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India Space And Culture
Published: 29 November 2020
Space and Culture, India, Volume 8, pp 111-112; doi:10.20896/saci.v8i3.1127

Narayan Chetry
Published: 29 November 2020
Space and Culture, India, Volume 8, pp 109-110; doi:10.20896/saci.v8i3.1123

Mukesh Singh, Giyasuddin Siddique
Published: 29 November 2020
Space and Culture, India, Volume 8, pp 86-99; doi:10.20896/saci.vi0.1073

Abstract:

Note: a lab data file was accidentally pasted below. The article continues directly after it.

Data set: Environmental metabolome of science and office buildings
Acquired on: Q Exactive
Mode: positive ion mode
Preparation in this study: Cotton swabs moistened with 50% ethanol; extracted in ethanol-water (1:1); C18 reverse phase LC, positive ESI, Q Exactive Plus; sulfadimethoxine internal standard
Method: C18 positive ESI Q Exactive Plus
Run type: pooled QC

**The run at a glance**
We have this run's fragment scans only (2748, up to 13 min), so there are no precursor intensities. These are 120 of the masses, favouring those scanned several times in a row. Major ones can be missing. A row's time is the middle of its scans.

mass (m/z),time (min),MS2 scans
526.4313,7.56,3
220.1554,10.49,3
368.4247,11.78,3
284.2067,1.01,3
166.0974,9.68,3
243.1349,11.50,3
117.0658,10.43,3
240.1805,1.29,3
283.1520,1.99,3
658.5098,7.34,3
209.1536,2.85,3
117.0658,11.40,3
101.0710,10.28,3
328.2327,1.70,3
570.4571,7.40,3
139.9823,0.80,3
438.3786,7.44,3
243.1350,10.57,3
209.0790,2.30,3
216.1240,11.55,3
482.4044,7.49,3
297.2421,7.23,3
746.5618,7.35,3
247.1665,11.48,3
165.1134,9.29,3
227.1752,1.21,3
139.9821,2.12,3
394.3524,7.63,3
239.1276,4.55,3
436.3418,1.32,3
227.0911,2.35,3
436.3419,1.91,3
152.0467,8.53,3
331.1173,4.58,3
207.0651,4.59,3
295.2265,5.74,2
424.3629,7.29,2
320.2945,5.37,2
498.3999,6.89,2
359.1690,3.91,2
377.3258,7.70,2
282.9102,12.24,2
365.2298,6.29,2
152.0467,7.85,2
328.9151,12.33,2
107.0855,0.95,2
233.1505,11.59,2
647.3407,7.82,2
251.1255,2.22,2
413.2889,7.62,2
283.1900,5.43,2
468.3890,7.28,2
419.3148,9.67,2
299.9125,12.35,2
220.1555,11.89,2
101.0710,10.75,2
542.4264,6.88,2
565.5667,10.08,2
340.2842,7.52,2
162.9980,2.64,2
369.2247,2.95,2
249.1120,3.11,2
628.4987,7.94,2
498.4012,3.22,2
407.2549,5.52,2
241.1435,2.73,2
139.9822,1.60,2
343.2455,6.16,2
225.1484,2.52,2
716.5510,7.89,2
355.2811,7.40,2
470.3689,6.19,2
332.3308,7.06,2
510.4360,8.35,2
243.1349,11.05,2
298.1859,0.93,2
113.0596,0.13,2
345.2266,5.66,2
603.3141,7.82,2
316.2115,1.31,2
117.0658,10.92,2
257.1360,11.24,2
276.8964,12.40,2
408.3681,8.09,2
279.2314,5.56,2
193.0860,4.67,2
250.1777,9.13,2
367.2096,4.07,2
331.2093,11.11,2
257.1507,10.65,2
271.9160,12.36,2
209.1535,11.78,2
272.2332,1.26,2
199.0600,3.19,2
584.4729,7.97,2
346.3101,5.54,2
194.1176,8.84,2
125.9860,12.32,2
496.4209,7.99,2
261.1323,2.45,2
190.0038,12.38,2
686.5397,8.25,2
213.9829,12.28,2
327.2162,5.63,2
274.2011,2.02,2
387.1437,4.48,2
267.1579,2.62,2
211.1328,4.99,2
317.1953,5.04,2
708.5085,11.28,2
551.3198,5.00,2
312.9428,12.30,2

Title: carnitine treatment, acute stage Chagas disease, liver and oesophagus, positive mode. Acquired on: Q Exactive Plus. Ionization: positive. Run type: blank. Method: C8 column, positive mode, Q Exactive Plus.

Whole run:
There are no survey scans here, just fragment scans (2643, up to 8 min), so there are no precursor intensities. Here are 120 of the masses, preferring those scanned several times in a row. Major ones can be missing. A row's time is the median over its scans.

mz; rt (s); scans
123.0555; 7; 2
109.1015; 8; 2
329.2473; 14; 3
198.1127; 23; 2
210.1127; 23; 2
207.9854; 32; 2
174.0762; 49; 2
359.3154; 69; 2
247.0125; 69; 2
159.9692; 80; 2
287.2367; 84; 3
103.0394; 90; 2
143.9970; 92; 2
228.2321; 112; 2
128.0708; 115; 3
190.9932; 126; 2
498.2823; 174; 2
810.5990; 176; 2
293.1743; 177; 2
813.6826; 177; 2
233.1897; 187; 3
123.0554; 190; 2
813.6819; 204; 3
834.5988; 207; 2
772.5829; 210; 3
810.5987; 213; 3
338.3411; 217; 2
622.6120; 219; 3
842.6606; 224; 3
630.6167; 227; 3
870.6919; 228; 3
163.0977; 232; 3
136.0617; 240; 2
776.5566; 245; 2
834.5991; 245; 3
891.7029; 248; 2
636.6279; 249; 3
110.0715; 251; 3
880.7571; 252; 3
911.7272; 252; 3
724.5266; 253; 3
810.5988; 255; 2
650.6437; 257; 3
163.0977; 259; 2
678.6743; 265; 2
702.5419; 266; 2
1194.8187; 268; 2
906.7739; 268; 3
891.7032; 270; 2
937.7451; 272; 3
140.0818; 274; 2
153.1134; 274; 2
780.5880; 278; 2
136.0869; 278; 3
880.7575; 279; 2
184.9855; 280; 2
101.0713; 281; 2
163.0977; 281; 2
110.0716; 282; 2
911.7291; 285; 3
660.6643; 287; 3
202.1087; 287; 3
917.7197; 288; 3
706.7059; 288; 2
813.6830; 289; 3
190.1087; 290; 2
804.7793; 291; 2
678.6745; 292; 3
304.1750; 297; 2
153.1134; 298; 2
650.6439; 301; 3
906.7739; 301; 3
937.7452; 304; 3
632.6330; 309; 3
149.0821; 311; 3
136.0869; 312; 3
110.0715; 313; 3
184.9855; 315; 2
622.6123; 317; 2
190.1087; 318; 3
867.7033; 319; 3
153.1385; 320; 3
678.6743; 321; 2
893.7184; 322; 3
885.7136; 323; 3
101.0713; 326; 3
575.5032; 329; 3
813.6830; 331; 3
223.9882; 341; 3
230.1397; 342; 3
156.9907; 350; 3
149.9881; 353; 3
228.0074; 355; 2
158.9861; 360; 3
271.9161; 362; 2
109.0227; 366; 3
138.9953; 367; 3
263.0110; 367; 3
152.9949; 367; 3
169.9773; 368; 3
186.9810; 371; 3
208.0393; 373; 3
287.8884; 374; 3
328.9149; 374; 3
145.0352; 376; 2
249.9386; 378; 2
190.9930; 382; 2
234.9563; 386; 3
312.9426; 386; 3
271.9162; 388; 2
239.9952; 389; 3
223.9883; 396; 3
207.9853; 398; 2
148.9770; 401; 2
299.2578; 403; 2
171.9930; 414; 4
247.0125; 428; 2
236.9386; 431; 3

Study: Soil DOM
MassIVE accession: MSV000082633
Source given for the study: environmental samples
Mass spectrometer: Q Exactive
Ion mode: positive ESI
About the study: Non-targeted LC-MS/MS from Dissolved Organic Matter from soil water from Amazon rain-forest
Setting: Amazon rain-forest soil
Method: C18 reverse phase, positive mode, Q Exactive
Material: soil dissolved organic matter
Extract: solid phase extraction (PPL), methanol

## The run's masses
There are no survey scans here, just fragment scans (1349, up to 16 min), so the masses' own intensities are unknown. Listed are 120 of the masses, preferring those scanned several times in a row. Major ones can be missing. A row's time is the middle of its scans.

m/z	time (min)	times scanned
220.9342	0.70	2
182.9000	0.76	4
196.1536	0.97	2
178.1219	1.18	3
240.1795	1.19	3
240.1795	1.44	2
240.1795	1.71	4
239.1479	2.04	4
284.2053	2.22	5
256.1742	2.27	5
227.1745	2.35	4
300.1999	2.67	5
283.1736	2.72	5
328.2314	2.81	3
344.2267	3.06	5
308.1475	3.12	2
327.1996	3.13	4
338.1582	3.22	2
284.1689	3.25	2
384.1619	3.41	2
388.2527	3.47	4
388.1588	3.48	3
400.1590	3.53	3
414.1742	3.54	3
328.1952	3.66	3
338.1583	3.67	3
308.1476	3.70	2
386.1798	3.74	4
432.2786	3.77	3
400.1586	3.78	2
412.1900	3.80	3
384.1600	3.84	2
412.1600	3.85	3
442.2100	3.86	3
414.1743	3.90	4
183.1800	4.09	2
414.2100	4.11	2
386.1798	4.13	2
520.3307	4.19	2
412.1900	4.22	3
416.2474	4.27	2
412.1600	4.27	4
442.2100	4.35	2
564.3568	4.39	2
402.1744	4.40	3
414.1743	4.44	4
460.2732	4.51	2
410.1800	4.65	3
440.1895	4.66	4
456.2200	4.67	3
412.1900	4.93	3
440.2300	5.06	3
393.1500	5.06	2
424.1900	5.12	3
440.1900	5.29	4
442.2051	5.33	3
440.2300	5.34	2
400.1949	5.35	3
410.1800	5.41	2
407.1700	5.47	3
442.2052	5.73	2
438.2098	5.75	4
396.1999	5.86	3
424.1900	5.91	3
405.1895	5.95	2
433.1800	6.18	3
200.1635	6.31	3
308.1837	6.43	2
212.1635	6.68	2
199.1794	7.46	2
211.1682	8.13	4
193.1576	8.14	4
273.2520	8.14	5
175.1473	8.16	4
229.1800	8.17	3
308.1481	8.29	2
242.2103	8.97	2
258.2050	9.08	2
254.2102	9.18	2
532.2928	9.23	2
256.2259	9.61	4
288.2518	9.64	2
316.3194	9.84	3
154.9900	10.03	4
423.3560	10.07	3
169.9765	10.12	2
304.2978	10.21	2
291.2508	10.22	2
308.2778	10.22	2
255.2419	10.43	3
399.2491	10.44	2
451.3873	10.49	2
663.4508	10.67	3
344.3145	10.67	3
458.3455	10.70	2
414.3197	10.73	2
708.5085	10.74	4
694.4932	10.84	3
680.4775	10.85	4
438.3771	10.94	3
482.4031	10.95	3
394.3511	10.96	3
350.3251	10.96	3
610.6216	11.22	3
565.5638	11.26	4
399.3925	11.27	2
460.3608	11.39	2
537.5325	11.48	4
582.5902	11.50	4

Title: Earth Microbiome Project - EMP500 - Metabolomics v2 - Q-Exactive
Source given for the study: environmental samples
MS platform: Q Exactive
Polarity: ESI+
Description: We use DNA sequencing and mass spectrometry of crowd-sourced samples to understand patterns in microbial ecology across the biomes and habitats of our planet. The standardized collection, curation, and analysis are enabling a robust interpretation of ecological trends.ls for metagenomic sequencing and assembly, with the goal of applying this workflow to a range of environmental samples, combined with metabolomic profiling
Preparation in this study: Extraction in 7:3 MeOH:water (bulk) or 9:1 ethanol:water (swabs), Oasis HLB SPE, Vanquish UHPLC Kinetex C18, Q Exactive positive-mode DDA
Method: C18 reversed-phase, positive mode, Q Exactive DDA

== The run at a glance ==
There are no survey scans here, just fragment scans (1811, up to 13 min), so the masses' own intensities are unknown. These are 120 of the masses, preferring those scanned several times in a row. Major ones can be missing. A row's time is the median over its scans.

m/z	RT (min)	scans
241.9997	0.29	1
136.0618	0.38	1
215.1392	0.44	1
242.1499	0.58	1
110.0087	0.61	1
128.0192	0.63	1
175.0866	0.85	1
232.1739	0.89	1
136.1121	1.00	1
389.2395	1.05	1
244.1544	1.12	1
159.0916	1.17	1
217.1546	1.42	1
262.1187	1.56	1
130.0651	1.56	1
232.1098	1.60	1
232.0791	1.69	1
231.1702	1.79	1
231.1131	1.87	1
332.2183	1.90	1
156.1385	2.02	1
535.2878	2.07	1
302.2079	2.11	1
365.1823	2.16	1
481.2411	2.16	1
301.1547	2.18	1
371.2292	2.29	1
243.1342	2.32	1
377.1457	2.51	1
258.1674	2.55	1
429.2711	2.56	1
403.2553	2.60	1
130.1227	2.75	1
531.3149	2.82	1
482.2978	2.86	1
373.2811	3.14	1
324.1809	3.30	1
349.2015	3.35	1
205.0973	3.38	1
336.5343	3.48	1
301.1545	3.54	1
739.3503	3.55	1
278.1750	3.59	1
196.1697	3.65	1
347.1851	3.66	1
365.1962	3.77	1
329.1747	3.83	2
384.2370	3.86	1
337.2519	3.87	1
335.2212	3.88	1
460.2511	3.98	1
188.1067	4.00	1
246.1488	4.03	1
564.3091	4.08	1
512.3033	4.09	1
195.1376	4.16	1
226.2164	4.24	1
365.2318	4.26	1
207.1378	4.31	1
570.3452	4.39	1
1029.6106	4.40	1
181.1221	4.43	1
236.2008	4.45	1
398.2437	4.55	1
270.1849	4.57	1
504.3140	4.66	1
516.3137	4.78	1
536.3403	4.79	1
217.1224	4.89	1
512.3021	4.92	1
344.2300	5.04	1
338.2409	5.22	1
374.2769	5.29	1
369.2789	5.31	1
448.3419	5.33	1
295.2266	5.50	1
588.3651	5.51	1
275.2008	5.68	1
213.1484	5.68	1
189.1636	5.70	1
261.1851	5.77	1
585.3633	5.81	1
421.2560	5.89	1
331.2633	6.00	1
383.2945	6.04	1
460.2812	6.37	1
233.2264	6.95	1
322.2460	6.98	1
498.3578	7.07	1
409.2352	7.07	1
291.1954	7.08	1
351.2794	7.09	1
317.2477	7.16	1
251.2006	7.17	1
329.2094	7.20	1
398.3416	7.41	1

Migration brings about changes in the cultural traits of both migrants and the receiving society. This becomes even more crucial, especially for India, which is characterised by rich cultural diversity and substantial inter-state migration. Cultural integration is the strategy of cultural exchange wherein one community incorporates changes without sacrificing its own culture and thus, pave the way for a more stable and harmonious society. Migration in Asansol dates back to the early 19th Century when the newly set up coal mining and the subsequent industrial development generated the demand for labour. Migrants brought with them a distinct culture which had to be reconstructed in the new cultural setup. This study is an attempt to understand the phenomena of cultural and psychological integration of the migrants in Asansol. A descriptive method has been employed to comprehend the migrants’ adaptation and the consequent socio-cultural changes. A sample of 370 individuals has been taken to explore the migrant’s outlook toward integration with the larger society. Emphasis has been laid upon the way the migrants reconstruct themselves, appraise their perception, and adopt the dominant cultural traits. The study reveals that the migrants have immensely influenced the culture of the region under investigation.